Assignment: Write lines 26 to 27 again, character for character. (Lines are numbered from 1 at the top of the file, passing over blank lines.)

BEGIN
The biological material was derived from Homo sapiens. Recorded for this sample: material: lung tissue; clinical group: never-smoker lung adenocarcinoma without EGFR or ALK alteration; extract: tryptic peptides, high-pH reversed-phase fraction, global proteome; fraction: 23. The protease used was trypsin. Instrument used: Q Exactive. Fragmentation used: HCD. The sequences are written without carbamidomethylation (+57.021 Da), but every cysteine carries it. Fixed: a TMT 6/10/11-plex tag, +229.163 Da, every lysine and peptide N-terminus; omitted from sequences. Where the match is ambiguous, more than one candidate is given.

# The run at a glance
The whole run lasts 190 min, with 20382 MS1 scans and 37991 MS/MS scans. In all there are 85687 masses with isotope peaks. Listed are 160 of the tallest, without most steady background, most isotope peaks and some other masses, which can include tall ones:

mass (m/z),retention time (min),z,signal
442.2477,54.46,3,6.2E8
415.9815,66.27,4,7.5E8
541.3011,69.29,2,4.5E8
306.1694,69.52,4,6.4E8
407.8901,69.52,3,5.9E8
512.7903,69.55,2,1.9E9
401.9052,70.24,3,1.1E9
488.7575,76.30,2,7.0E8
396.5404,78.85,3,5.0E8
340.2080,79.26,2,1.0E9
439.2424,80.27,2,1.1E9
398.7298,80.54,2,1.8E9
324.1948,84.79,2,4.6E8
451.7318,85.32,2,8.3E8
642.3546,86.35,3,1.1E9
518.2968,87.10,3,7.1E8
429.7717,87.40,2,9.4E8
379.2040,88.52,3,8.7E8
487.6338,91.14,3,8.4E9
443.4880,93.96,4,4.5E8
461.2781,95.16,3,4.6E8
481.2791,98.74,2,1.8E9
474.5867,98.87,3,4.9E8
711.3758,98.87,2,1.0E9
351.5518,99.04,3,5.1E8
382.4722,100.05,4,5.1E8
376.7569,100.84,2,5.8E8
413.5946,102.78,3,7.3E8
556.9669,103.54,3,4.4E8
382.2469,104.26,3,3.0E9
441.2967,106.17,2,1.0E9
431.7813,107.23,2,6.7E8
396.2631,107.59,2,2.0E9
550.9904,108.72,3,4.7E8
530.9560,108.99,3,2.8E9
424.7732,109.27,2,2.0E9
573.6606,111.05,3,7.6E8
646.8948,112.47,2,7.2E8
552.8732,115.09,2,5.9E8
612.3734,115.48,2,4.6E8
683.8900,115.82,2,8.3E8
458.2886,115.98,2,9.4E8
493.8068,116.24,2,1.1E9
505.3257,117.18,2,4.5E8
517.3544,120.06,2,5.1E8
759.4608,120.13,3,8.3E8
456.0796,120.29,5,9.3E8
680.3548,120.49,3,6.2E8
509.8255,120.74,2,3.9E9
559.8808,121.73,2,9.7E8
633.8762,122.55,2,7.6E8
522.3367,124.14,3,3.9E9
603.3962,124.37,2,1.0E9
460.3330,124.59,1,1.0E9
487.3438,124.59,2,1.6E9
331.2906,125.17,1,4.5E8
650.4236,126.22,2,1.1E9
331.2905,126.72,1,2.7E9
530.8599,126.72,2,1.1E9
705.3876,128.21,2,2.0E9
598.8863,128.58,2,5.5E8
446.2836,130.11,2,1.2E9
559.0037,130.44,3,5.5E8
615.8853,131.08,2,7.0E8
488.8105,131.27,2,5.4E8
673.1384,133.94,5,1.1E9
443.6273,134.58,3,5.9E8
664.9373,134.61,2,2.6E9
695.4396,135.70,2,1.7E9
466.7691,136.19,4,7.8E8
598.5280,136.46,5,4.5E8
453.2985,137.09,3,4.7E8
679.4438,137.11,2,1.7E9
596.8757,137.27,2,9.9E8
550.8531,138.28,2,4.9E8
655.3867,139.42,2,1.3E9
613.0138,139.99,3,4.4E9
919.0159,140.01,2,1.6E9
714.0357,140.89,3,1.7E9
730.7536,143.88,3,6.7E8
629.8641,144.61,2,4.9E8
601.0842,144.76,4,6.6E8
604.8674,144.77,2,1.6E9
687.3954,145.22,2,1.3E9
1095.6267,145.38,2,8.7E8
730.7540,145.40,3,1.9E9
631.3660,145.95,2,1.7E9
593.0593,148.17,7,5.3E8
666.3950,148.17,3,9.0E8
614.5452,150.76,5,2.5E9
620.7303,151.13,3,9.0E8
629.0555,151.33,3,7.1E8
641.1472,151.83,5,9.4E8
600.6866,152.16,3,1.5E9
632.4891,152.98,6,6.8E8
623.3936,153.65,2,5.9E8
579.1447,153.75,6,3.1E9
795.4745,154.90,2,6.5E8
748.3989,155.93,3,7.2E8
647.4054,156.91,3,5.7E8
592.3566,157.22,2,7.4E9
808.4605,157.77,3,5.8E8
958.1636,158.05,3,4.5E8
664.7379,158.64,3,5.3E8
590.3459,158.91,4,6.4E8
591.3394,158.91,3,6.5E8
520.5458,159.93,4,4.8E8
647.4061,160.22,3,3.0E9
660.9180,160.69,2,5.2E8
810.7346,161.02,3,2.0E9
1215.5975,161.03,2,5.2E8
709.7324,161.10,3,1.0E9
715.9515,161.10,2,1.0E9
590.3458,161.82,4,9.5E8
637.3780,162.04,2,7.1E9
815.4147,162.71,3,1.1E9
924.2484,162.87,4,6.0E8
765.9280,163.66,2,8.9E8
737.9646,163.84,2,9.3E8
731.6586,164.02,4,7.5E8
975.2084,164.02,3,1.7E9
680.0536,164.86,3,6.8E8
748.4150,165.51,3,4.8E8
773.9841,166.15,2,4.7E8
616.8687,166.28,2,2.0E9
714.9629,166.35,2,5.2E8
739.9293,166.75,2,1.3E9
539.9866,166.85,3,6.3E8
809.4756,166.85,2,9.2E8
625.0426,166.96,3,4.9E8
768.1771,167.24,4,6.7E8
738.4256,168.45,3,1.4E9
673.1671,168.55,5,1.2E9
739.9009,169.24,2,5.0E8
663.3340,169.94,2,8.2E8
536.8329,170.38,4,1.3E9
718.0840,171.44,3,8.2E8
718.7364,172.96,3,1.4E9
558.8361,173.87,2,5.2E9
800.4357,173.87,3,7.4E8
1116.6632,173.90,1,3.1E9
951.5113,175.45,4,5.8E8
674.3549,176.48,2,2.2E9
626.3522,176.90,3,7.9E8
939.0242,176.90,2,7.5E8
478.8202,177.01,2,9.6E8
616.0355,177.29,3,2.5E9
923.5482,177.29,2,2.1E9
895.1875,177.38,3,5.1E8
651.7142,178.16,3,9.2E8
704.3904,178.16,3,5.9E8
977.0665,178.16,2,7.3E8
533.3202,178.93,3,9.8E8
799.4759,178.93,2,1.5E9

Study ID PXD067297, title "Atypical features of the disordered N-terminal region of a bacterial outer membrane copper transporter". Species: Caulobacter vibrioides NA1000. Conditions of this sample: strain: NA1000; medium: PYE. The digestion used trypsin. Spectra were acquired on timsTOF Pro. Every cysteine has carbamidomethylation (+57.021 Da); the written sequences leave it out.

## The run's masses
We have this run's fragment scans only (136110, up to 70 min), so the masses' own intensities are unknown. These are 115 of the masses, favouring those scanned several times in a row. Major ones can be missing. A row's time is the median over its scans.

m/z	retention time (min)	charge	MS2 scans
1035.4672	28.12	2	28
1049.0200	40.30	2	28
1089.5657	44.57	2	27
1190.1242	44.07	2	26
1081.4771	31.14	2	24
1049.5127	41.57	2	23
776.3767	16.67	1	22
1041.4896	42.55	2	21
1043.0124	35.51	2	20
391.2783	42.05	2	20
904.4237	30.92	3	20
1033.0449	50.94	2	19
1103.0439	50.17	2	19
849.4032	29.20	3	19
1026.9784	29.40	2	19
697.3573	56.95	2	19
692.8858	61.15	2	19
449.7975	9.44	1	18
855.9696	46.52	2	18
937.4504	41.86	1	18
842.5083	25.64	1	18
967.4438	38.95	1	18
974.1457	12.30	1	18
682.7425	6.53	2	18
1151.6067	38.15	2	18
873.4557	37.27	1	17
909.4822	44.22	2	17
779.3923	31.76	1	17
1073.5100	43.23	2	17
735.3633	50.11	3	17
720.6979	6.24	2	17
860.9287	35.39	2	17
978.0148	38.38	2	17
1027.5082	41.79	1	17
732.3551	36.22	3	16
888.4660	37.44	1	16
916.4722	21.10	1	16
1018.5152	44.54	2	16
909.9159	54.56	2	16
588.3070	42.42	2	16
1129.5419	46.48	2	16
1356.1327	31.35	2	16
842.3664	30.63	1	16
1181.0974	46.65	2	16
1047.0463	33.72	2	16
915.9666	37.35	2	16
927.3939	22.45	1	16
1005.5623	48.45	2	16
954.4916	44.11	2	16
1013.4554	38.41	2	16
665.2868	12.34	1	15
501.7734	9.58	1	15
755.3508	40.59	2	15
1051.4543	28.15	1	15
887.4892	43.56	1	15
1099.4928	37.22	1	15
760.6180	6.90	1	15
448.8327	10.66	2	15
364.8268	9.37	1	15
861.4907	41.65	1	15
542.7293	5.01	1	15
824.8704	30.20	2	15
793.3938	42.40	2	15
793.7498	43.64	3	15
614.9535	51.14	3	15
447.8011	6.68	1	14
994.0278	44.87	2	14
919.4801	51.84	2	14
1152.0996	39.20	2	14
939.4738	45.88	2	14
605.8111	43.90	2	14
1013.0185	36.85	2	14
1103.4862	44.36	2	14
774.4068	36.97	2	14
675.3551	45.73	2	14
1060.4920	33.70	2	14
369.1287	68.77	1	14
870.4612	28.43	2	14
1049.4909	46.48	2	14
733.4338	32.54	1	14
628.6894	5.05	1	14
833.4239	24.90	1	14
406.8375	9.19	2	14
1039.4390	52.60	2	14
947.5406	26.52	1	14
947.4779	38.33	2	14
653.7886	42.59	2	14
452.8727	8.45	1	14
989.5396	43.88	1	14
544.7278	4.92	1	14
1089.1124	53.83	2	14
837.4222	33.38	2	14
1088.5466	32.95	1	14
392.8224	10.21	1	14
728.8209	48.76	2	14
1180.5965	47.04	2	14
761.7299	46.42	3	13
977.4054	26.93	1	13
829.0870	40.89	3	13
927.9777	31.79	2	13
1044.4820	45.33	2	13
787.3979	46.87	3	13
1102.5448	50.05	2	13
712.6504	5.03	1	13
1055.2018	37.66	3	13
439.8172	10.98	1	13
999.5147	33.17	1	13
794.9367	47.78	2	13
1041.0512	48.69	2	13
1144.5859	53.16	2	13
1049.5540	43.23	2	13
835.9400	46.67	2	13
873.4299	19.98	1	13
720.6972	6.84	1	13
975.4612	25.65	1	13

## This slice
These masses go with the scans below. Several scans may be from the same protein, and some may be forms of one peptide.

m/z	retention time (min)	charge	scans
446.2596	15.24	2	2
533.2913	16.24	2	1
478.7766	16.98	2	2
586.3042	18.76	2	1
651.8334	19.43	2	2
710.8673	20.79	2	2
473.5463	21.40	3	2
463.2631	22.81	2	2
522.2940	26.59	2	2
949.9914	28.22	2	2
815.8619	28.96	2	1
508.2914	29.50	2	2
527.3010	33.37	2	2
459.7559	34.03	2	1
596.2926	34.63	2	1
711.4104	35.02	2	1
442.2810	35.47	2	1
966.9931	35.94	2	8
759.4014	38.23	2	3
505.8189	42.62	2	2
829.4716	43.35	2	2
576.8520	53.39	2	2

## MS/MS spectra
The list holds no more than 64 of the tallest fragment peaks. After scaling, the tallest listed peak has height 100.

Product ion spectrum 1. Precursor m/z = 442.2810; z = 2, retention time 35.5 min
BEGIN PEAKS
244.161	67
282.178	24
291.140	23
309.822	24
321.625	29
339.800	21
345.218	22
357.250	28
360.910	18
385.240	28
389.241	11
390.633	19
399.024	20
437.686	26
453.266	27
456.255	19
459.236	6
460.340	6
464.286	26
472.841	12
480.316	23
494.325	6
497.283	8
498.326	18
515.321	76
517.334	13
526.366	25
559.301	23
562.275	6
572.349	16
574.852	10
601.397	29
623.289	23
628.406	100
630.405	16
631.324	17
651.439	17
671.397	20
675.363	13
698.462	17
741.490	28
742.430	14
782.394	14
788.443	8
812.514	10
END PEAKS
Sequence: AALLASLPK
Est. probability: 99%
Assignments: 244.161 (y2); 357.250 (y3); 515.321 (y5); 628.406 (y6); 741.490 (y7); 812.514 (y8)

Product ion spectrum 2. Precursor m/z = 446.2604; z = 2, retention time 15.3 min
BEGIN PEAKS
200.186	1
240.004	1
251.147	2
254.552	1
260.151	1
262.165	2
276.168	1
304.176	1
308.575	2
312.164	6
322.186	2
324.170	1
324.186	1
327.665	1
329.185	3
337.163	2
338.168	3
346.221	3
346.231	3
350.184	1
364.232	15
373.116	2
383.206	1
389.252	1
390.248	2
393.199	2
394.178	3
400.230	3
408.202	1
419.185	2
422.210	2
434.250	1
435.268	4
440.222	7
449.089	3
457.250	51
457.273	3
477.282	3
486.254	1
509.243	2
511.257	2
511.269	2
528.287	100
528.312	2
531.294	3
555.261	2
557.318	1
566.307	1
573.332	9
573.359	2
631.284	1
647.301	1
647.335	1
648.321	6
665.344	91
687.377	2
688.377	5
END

481.2791,98.74,2,1.8E9
474.5867,98.87,3,4.9E8